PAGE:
Therapists, divorce veterans and sociologists have created helpful tips for divorcing couples to deal with the emotional strife involved with a separation. Yet, some of the most helpful advice can come from finance experts who understand the complexity of the division of assets in divorce and how shifting from living on two incomes to one can drastically change one's lifestyle.
California is a community property state which means that any property obtained during a marriage should be split evenly between partners. However, future income is not an asset acquired during marriage, and as such, divorcing spouses do not split one or both spouse's future salaries. This means that quite often a spouse making less money is left in a significantly different economic situation post-divorce. Some experts suggest that more individuals, particularly women, need to be better prepared for a change of income in the event of divorce.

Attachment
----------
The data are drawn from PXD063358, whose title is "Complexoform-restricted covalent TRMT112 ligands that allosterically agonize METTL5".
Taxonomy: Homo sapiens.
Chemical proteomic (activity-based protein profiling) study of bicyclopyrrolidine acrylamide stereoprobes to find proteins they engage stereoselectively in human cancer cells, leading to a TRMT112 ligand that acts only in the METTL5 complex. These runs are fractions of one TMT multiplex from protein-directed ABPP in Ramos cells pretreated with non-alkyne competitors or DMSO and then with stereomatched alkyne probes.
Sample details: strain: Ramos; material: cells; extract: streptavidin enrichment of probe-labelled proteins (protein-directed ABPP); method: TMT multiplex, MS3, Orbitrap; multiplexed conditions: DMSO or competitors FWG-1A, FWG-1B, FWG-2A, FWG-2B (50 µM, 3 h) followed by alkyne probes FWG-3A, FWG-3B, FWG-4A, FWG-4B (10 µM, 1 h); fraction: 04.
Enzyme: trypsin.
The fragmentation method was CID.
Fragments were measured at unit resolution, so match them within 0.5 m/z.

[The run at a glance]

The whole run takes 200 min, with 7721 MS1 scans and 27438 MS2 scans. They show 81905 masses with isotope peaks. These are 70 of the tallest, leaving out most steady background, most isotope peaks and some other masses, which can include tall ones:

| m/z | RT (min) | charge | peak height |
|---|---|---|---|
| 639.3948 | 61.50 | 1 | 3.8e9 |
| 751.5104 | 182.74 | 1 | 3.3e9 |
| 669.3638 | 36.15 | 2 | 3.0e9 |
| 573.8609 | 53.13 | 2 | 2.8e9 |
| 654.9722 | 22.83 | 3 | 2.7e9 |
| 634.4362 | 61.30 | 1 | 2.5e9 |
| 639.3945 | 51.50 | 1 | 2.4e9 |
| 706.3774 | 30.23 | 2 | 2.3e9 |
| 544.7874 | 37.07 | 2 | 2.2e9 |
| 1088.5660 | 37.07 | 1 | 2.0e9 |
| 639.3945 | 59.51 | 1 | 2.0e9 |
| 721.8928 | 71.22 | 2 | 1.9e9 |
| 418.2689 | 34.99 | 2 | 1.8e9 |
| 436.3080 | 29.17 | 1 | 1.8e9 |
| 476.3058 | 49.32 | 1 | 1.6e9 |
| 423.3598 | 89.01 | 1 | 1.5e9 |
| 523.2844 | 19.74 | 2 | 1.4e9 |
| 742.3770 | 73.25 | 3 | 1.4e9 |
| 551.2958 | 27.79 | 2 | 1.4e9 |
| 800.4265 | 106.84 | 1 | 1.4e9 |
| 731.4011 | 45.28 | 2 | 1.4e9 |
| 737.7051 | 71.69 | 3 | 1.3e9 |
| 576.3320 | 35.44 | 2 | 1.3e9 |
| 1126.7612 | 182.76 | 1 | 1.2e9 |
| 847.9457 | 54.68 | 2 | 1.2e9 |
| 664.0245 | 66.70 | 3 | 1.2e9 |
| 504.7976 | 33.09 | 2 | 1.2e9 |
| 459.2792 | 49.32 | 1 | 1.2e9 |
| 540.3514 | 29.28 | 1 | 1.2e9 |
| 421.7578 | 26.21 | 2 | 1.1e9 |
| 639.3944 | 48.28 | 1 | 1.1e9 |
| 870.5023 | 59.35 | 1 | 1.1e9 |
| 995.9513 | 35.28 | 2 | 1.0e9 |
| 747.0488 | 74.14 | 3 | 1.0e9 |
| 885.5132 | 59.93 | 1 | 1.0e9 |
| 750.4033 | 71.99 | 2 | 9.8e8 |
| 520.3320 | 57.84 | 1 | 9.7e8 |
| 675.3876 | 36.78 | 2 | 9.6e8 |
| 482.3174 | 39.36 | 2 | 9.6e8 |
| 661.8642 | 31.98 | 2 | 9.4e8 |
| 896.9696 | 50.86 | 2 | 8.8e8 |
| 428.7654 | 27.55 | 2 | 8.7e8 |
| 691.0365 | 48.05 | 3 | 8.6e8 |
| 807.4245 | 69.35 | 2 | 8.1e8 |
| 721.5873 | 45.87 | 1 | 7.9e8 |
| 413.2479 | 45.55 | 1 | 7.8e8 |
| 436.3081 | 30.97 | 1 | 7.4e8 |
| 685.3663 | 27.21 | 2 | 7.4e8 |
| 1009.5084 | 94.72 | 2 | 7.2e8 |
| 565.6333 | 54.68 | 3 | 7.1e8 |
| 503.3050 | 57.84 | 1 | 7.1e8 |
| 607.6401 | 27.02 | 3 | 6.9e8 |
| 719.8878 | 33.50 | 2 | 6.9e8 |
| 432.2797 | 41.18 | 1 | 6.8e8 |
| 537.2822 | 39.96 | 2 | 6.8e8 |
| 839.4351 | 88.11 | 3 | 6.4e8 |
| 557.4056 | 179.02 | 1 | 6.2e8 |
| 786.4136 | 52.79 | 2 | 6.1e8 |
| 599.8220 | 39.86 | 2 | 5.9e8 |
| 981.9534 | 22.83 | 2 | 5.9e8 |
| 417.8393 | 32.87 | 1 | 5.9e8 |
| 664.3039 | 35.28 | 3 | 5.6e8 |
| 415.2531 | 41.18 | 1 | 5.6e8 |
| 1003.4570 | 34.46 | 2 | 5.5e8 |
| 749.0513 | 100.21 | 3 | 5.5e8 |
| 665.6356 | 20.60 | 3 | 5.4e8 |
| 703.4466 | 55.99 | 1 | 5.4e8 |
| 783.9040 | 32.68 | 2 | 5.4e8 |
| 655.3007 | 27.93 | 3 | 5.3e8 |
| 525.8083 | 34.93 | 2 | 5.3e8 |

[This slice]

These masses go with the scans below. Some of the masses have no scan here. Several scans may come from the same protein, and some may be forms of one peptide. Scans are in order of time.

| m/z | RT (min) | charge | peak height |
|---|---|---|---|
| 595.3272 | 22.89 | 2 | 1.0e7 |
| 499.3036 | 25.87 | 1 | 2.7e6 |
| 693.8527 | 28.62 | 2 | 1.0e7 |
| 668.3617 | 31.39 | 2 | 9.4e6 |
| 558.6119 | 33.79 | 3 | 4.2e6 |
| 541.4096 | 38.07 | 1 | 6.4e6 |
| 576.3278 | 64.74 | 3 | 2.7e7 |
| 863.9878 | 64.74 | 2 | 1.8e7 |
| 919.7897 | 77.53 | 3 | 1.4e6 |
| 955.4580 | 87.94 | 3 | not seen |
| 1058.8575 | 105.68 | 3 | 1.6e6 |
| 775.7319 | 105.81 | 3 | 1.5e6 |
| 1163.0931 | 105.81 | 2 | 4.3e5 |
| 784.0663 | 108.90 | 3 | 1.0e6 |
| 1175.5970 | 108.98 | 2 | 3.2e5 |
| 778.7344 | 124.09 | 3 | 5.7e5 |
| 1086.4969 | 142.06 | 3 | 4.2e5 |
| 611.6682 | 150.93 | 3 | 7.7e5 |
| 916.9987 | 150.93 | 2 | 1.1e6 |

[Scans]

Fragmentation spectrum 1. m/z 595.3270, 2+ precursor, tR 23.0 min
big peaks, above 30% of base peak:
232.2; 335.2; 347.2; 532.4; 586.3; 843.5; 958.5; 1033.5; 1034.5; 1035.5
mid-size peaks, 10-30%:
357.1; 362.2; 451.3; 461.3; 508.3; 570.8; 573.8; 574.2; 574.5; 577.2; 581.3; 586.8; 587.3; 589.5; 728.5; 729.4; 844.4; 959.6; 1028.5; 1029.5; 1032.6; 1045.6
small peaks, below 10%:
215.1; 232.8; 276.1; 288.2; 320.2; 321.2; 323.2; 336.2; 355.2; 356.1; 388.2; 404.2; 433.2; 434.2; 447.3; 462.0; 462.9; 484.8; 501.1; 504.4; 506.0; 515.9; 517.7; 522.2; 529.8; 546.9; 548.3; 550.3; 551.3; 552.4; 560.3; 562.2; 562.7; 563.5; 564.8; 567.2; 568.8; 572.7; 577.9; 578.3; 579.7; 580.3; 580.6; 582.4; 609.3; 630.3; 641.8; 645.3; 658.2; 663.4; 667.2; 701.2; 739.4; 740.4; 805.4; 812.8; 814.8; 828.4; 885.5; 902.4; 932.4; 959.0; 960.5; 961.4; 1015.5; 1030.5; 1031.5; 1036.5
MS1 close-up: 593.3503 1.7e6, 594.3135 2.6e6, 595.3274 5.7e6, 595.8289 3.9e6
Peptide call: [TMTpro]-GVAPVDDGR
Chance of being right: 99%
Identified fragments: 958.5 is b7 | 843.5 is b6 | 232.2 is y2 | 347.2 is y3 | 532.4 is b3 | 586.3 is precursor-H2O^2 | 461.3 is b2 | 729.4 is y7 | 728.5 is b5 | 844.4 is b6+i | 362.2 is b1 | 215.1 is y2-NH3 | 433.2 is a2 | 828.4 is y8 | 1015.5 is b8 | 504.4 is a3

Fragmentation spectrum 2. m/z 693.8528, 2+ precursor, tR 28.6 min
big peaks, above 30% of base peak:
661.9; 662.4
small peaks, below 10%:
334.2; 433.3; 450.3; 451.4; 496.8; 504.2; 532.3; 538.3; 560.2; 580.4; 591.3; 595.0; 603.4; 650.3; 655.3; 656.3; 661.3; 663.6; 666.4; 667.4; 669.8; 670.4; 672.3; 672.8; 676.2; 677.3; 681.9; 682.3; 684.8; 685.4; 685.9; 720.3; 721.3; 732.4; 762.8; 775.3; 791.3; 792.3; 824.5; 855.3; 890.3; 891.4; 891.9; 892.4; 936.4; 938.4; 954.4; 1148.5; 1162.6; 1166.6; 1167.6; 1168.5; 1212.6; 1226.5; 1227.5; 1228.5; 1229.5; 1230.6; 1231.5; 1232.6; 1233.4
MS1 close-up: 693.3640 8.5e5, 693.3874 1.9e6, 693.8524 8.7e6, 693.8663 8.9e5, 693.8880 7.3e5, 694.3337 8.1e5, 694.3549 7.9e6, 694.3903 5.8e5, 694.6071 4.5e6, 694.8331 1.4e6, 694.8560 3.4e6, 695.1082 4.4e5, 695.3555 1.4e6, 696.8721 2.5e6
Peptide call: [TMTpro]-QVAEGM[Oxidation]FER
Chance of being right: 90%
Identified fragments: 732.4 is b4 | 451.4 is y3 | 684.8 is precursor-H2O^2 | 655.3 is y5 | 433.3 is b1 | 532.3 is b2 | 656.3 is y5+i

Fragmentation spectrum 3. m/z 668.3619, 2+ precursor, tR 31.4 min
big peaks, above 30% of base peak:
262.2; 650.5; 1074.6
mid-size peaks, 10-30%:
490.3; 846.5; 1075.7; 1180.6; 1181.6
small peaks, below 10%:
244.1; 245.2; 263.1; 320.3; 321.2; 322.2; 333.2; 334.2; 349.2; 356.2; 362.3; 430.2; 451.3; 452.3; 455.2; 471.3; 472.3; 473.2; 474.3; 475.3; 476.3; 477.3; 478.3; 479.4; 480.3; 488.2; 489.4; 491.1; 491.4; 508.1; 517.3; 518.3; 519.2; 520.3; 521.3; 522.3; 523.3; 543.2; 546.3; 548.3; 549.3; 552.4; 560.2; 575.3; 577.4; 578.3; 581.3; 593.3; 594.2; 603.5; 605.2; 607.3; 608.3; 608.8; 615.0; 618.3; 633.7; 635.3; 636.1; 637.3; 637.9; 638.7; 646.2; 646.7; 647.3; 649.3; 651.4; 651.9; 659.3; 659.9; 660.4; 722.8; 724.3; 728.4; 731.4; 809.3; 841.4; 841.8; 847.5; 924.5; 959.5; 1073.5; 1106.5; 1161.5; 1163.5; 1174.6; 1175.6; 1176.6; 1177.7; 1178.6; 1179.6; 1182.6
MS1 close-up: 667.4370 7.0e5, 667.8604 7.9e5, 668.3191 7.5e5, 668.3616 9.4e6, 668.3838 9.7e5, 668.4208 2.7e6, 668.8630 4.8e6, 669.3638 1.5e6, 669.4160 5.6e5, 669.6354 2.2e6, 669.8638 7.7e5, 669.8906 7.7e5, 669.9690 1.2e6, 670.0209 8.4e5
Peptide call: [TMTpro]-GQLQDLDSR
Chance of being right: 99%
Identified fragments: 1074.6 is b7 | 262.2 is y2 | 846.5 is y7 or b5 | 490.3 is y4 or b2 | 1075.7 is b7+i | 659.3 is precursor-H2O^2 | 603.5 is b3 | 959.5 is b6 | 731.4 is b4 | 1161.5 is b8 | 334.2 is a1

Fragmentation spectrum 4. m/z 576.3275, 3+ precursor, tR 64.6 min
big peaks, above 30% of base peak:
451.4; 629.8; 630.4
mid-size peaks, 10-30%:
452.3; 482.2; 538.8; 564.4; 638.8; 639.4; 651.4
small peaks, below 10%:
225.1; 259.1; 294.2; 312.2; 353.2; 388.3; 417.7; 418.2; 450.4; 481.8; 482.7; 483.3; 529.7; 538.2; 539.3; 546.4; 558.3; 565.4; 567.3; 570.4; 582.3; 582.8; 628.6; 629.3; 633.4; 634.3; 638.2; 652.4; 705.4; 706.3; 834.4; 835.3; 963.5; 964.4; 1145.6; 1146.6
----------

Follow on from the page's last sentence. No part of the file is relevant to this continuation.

It may be wise to prepare for divorce just like you are preparing for death. Creating a divorce plan before trouble arises, just like creating a will before death, means that the division of property is determined before the relationship between the spouses becomes adversarial and difficult to manage.
People should also be warned that choosing to keep a home is not always the best decision when one income is not enough to cover the mortgage. Further, divorcing couples should consider the tax ramifications of their decisions. Splitting assets may mean selling property, which is not always ideal for federal and state income tax purposes.
All in all, people need to realize that divorce often takes planning and expert management in order for people to walk away with their finances in order. It is for that reason why it is often best for California residents to consult with an experienced divorce attorney.
Source: MPR News, "Ruth Hayden on money and divorce," Emily Kaiser, Oct. 12, 2012